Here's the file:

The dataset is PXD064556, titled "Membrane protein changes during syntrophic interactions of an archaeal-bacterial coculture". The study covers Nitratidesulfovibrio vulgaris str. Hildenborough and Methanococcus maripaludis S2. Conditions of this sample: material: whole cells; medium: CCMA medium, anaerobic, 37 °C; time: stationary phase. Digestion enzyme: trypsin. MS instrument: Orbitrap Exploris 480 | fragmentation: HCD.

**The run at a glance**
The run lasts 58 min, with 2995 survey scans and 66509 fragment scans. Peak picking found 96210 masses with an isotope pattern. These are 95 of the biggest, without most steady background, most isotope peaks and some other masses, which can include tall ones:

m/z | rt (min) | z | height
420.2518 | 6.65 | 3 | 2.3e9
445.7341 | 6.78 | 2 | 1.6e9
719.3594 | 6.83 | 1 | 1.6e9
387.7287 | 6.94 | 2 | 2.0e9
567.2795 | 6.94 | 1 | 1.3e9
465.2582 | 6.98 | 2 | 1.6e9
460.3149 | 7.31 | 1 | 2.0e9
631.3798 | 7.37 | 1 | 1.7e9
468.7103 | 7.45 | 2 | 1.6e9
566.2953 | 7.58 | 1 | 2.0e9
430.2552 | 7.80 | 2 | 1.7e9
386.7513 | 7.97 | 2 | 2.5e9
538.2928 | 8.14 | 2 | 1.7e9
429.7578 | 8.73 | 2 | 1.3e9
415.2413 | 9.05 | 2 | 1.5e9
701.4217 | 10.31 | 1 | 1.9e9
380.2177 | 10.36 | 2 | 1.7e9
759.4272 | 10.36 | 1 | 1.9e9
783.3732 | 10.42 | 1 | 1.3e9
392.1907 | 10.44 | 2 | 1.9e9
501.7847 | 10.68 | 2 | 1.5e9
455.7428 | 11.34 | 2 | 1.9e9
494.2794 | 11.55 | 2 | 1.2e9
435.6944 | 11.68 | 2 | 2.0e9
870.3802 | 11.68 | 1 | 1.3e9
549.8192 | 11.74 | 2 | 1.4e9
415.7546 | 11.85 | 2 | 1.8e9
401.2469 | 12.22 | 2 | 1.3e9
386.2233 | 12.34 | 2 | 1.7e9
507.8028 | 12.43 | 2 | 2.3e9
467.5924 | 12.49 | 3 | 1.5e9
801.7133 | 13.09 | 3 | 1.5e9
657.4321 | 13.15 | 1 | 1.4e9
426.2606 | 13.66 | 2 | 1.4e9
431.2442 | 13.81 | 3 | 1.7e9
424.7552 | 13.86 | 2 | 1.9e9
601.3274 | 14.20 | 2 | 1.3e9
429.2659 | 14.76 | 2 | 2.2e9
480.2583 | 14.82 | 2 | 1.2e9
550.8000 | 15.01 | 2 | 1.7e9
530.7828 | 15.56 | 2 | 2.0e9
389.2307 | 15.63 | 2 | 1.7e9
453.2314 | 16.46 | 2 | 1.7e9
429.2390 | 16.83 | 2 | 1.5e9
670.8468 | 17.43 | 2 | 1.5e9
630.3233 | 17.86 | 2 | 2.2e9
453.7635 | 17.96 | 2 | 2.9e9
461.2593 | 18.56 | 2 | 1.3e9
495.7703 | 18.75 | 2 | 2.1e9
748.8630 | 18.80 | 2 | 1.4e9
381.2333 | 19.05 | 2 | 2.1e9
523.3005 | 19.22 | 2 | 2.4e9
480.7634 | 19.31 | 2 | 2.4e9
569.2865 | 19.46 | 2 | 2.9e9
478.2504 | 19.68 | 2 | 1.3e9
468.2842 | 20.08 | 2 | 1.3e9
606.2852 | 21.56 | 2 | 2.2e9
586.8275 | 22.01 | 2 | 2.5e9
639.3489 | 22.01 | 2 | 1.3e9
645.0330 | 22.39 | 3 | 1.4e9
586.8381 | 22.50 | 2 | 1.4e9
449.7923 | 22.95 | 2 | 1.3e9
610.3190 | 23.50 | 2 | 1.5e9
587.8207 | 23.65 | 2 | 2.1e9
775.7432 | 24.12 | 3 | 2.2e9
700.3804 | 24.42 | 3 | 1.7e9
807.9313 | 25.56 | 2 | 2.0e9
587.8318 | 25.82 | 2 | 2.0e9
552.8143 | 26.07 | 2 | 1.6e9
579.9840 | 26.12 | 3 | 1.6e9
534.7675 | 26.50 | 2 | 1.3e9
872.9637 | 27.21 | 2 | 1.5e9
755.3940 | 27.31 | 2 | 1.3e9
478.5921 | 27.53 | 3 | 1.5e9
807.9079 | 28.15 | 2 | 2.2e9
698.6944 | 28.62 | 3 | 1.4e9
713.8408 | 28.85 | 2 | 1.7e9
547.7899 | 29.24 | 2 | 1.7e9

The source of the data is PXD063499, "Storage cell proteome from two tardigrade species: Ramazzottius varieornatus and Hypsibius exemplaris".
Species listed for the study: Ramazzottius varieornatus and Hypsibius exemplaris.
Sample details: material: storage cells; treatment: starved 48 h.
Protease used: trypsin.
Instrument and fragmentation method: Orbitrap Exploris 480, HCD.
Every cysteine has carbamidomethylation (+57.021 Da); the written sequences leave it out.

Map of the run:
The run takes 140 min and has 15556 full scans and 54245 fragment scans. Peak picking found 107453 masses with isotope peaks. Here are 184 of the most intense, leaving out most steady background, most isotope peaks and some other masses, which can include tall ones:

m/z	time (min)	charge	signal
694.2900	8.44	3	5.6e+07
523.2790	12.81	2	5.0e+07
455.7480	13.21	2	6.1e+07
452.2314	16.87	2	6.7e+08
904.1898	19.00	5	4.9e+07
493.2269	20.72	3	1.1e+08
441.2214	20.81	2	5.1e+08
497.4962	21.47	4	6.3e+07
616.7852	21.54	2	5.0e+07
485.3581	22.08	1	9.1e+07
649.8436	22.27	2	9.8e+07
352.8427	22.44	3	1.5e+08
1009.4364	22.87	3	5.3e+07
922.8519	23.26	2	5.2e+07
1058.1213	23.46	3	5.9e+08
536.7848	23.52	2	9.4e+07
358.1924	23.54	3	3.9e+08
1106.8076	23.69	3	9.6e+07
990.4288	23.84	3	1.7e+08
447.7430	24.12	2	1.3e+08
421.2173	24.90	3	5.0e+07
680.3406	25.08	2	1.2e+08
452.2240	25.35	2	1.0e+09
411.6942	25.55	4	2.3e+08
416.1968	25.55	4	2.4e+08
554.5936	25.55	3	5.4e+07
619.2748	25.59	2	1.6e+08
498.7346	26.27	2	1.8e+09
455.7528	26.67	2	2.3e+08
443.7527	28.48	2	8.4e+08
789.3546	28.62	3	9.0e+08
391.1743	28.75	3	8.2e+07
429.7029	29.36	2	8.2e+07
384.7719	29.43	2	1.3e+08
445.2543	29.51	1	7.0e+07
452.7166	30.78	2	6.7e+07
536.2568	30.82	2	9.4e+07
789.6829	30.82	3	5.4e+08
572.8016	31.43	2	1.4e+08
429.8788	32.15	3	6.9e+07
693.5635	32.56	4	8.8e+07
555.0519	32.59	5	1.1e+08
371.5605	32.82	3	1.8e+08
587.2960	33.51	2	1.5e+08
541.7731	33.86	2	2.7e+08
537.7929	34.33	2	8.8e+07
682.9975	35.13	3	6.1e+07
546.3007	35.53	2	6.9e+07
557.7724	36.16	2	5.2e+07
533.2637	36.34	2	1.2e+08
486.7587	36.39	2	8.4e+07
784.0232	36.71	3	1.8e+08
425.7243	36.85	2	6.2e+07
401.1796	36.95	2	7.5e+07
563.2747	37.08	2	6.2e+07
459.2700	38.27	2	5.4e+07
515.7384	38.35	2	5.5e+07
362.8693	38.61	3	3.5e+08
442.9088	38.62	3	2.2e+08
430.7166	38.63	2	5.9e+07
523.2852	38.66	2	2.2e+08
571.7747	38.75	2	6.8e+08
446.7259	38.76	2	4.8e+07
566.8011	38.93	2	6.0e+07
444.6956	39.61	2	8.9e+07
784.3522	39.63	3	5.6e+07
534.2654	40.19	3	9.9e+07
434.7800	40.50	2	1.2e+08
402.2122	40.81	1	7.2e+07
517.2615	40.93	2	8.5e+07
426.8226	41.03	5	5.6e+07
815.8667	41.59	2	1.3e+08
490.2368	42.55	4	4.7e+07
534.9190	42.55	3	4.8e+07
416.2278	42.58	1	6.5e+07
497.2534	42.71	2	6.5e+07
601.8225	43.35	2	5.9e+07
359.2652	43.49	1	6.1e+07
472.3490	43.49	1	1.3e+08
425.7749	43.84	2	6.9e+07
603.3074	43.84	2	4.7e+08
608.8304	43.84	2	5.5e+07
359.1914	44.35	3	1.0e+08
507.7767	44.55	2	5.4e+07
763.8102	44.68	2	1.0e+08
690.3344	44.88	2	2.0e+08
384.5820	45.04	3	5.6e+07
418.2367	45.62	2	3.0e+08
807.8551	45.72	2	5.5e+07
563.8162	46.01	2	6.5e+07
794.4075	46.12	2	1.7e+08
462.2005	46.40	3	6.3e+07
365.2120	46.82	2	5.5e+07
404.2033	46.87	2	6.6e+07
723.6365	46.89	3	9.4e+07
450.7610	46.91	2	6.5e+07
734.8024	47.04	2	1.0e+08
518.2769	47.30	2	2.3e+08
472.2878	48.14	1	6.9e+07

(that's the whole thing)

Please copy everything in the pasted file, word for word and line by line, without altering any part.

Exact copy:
The dataset is PXD064556, titled "Membrane protein changes during syntrophic interactions of an archaeal-bacterial coculture". The study covers Nitratidesulfovibrio vulgaris str. Hildenborough and Methanococcus maripaludis S2. Conditions of this sample: material: whole cells; medium: CCMA medium, anaerobic, 37 °C; time: stationary phase. Digestion enzyme: trypsin. MS instrument: Orbitrap Exploris 480 | fragmentation: HCD.

**The run at a glance**
The run lasts 58 min, with 2995 survey scans and 66509 fragment scans. Peak picking found 96210 masses with an isotope pattern. These are 95 of the biggest, without most steady background, most isotope peaks and some other masses, which can include tall ones:

m/z | rt (min) | z | height
420.2518 | 6.65 | 3 | 2.3e9
445.7341 | 6.78 | 2 | 1.6e9
719.3594 | 6.83 | 1 | 1.6e9
387.7287 | 6.94 | 2 | 2.0e9
567.2795 | 6.94 | 1 | 1.3e9
465.2582 | 6.98 | 2 | 1.6e9
460.3149 | 7.31 | 1 | 2.0e9
631.3798 | 7.37 | 1 | 1.7e9
468.7103 | 7.45 | 2 | 1.6e9
566.2953 | 7.58 | 1 | 2.0e9
430.2552 | 7.80 | 2 | 1.7e9
386.7513 | 7.97 | 2 | 2.5e9
538.2928 | 8.14 | 2 | 1.7e9
429.7578 | 8.73 | 2 | 1.3e9
415.2413 | 9.05 | 2 | 1.5e9
701.4217 | 10.31 | 1 | 1.9e9
380.2177 | 10.36 | 2 | 1.7e9
759.4272 | 10.36 | 1 | 1.9e9
783.3732 | 10.42 | 1 | 1.3e9
392.1907 | 10.44 | 2 | 1.9e9
501.7847 | 10.68 | 2 | 1.5e9
455.7428 | 11.34 | 2 | 1.9e9
494.2794 | 11.55 | 2 | 1.2e9
435.6944 | 11.68 | 2 | 2.0e9
870.3802 | 11.68 | 1 | 1.3e9
549.8192 | 11.74 | 2 | 1.4e9
415.7546 | 11.85 | 2 | 1.8e9
401.2469 | 12.22 | 2 | 1.3e9
386.2233 | 12.34 | 2 | 1.7e9
507.8028 | 12.43 | 2 | 2.3e9
467.5924 | 12.49 | 3 | 1.5e9
801.7133 | 13.09 | 3 | 1.5e9
657.4321 | 13.15 | 1 | 1.4e9
426.2606 | 13.66 | 2 | 1.4e9
431.2442 | 13.81 | 3 | 1.7e9
424.7552 | 13.86 | 2 | 1.9e9
601.3274 | 14.20 | 2 | 1.3e9
429.2659 | 14.76 | 2 | 2.2e9
480.2583 | 14.82 | 2 | 1.2e9
550.8000 | 15.01 | 2 | 1.7e9
530.7828 | 15.56 | 2 | 2.0e9
389.2307 | 15.63 | 2 | 1.7e9
453.2314 | 16.46 | 2 | 1.7e9
429.2390 | 16.83 | 2 | 1.5e9
670.8468 | 17.43 | 2 | 1.5e9
630.3233 | 17.86 | 2 | 2.2e9
453.7635 | 17.96 | 2 | 2.9e9
461.2593 | 18.56 | 2 | 1.3e9
495.7703 | 18.75 | 2 | 2.1e9
748.8630 | 18.80 | 2 | 1.4e9
381.2333 | 19.05 | 2 | 2.1e9
523.3005 | 19.22 | 2 | 2.4e9
480.7634 | 19.31 | 2 | 2.4e9
569.2865 | 19.46 | 2 | 2.9e9
478.2504 | 19.68 | 2 | 1.3e9
468.2842 | 20.08 | 2 | 1.3e9
606.2852 | 21.56 | 2 | 2.2e9
586.8275 | 22.01 | 2 | 2.5e9
639.3489 | 22.01 | 2 | 1.3e9
645.0330 | 22.39 | 3 | 1.4e9
586.8381 | 22.50 | 2 | 1.4e9
449.7923 | 22.95 | 2 | 1.3e9
610.3190 | 23.50 | 2 | 1.5e9
587.8207 | 23.65 | 2 | 2.1e9
775.7432 | 24.12 | 3 | 2.2e9
700.3804 | 24.42 | 3 | 1.7e9
807.9313 | 25.56 | 2 | 2.0e9
587.8318 | 25.82 | 2 | 2.0e9
552.8143 | 26.07 | 2 | 1.6e9
579.9840 | 26.12 | 3 | 1.6e9
534.7675 | 26.50 | 2 | 1.3e9
872.9637 | 27.21 | 2 | 1.5e9
755.3940 | 27.31 | 2 | 1.3e9
478.5921 | 27.53 | 3 | 1.5e9
807.9079 | 28.15 | 2 | 2.2e9
698.6944 | 28.62 | 3 | 1.4e9
713.8408 | 28.85 | 2 | 1.7e9
547.7899 | 29.24 | 2 | 1.7e9

The source of the data is PXD063499, "Storage cell proteome from two tardigrade species: Ramazzottius varieornatus and Hypsibius exemplaris".
Species listed for the study: Ramazzottius varieornatus and Hypsibius exemplaris.
Sample details: material: storage cells; treatment: starved 48 h.
Protease used: trypsin.
Instrument and fragmentation method: Orbitrap Exploris 480, HCD.
Every cysteine has carbamidomethylation (+57.021 Da); the written sequences leave it out.

Map of the run:
The run takes 140 min and has 15556 full scans and 54245 fragment scans. Peak picking found 107453 masses with isotope peaks. Here are 184 of the most intense, leaving out most steady background, most isotope peaks and some other masses, which can include tall ones:

m/z	time (min)	charge	signal
694.2900	8.44	3	5.6e+07
523.2790	12.81	2	5.0e+07
455.7480	13.21	2	6.1e+07
452.2314	16.87	2	6.7e+08
904.1898	19.00	5	4.9e+07
493.2269	20.72	3	1.1e+08
441.2214	20.81	2	5.1e+08
497.4962	21.47	4	6.3e+07
616.7852	21.54	2	5.0e+07
485.3581	22.08	1	9.1e+07
649.8436	22.27	2	9.8e+07
352.8427	22.44	3	1.5e+08
1009.4364	22.87	3	5.3e+07
922.8519	23.26	2	5.2e+07
1058.1213	23.46	3	5.9e+08
536.7848	23.52	2	9.4e+07
358.1924	23.54	3	3.9e+08
1106.8076	23.69	3	9.6e+07
990.4288	23.84	3	1.7e+08
447.7430	24.12	2	1.3e+08
421.2173	24.90	3	5.0e+07
680.3406	25.08	2	1.2e+08
452.2240	25.35	2	1.0e+09
411.6942	25.55	4	2.3e+08
416.1968	25.55	4	2.4e+08
554.5936	25.55	3	5.4e+07
619.2748	25.59	2	1.6e+08
498.7346	26.27	2	1.8e+09
455.7528	26.67	2	2.3e+08
443.7527	28.48	2	8.4e+08
789.3546	28.62	3	9.0e+08
391.1743	28.75	3	8.2e+07
429.7029	29.36	2	8.2e+07
384.7719	29.43	2	1.3e+08
445.2543	29.51	1	7.0e+07
452.7166	30.78	2	6.7e+07
536.2568	30.82	2	9.4e+07
789.6829	30.82	3	5.4e+08
572.8016	31.43	2	1.4e+08
429.8788	32.15	3	6.9e+07
693.5635	32.56	4	8.8e+07
555.0519	32.59	5	1.1e+08
371.5605	32.82	3	1.8e+08
587.2960	33.51	2	1.5e+08
541.7731	33.86	2	2.7e+08
537.7929	34.33	2	8.8e+07
682.9975	35.13	3	6.1e+07
546.3007	35.53	2	6.9e+07
557.7724	36.16	2	5.2e+07
533.2637	36.34	2	1.2e+08
486.7587	36.39	2	8.4e+07
784.0232	36.71	3	1.8e+08
425.7243	36.85	2	6.2e+07
401.1796	36.95	2	7.5e+07
563.2747	37.08	2	6.2e+07
459.2700	38.27	2	5.4e+07
515.7384	38.35	2	5.5e+07
362.8693	38.61	3	3.5e+08
442.9088	38.62	3	2.2e+08
430.7166	38.63	2	5.9e+07
523.2852	38.66	2	2.2e+08
571.7747	38.75	2	6.8e+08
446.7259	38.76	2	4.8e+07
566.8011	38.93	2	6.0e+07
444.6956	39.61	2	8.9e+07
784.3522	39.63	3	5.6e+07
534.2654	40.19	3	9.9e+07
434.7800	40.50	2	1.2e+08
402.2122	40.81	1	7.2e+07
517.2615	40.93	2	8.5e+07
426.8226	41.03	5	5.6e+07
815.8667	41.59	2	1.3e+08
490.2368	42.55	4	4.7e+07
534.9190	42.55	3	4.8e+07
416.2278	42.58	1	6.5e+07
497.2534	42.71	2	6.5e+07
601.8225	43.35	2	5.9e+07
359.2652	43.49	1	6.1e+07
472.3490	43.49	1	1.3e+08
425.7749	43.84	2	6.9e+07
603.3074	43.84	2	4.7e+08
608.8304	43.84	2	5.5e+07
359.1914	44.35	3	1.0e+08
507.7767	44.55	2	5.4e+07
763.8102	44.68	2	1.0e+08
690.3344	44.88	2	2.0e+08
384.5820	45.04	3	5.6e+07
418.2367	45.62	2	3.0e+08
807.8551	45.72	2	5.5e+07
563.8162	46.01	2	6.5e+07
794.4075	46.12	2	1.7e+08
462.2005	46.40	3	6.3e+07
365.2120	46.82	2	5.5e+07
404.2033	46.87	2	6.6e+07
723.6365	46.89	3	9.4e+07
450.7610	46.91	2	6.5e+07
734.8024	47.04	2	1.0e+08
518.2769	47.30	2	2.3e+08
472.2878	48.14	1	6.9e+07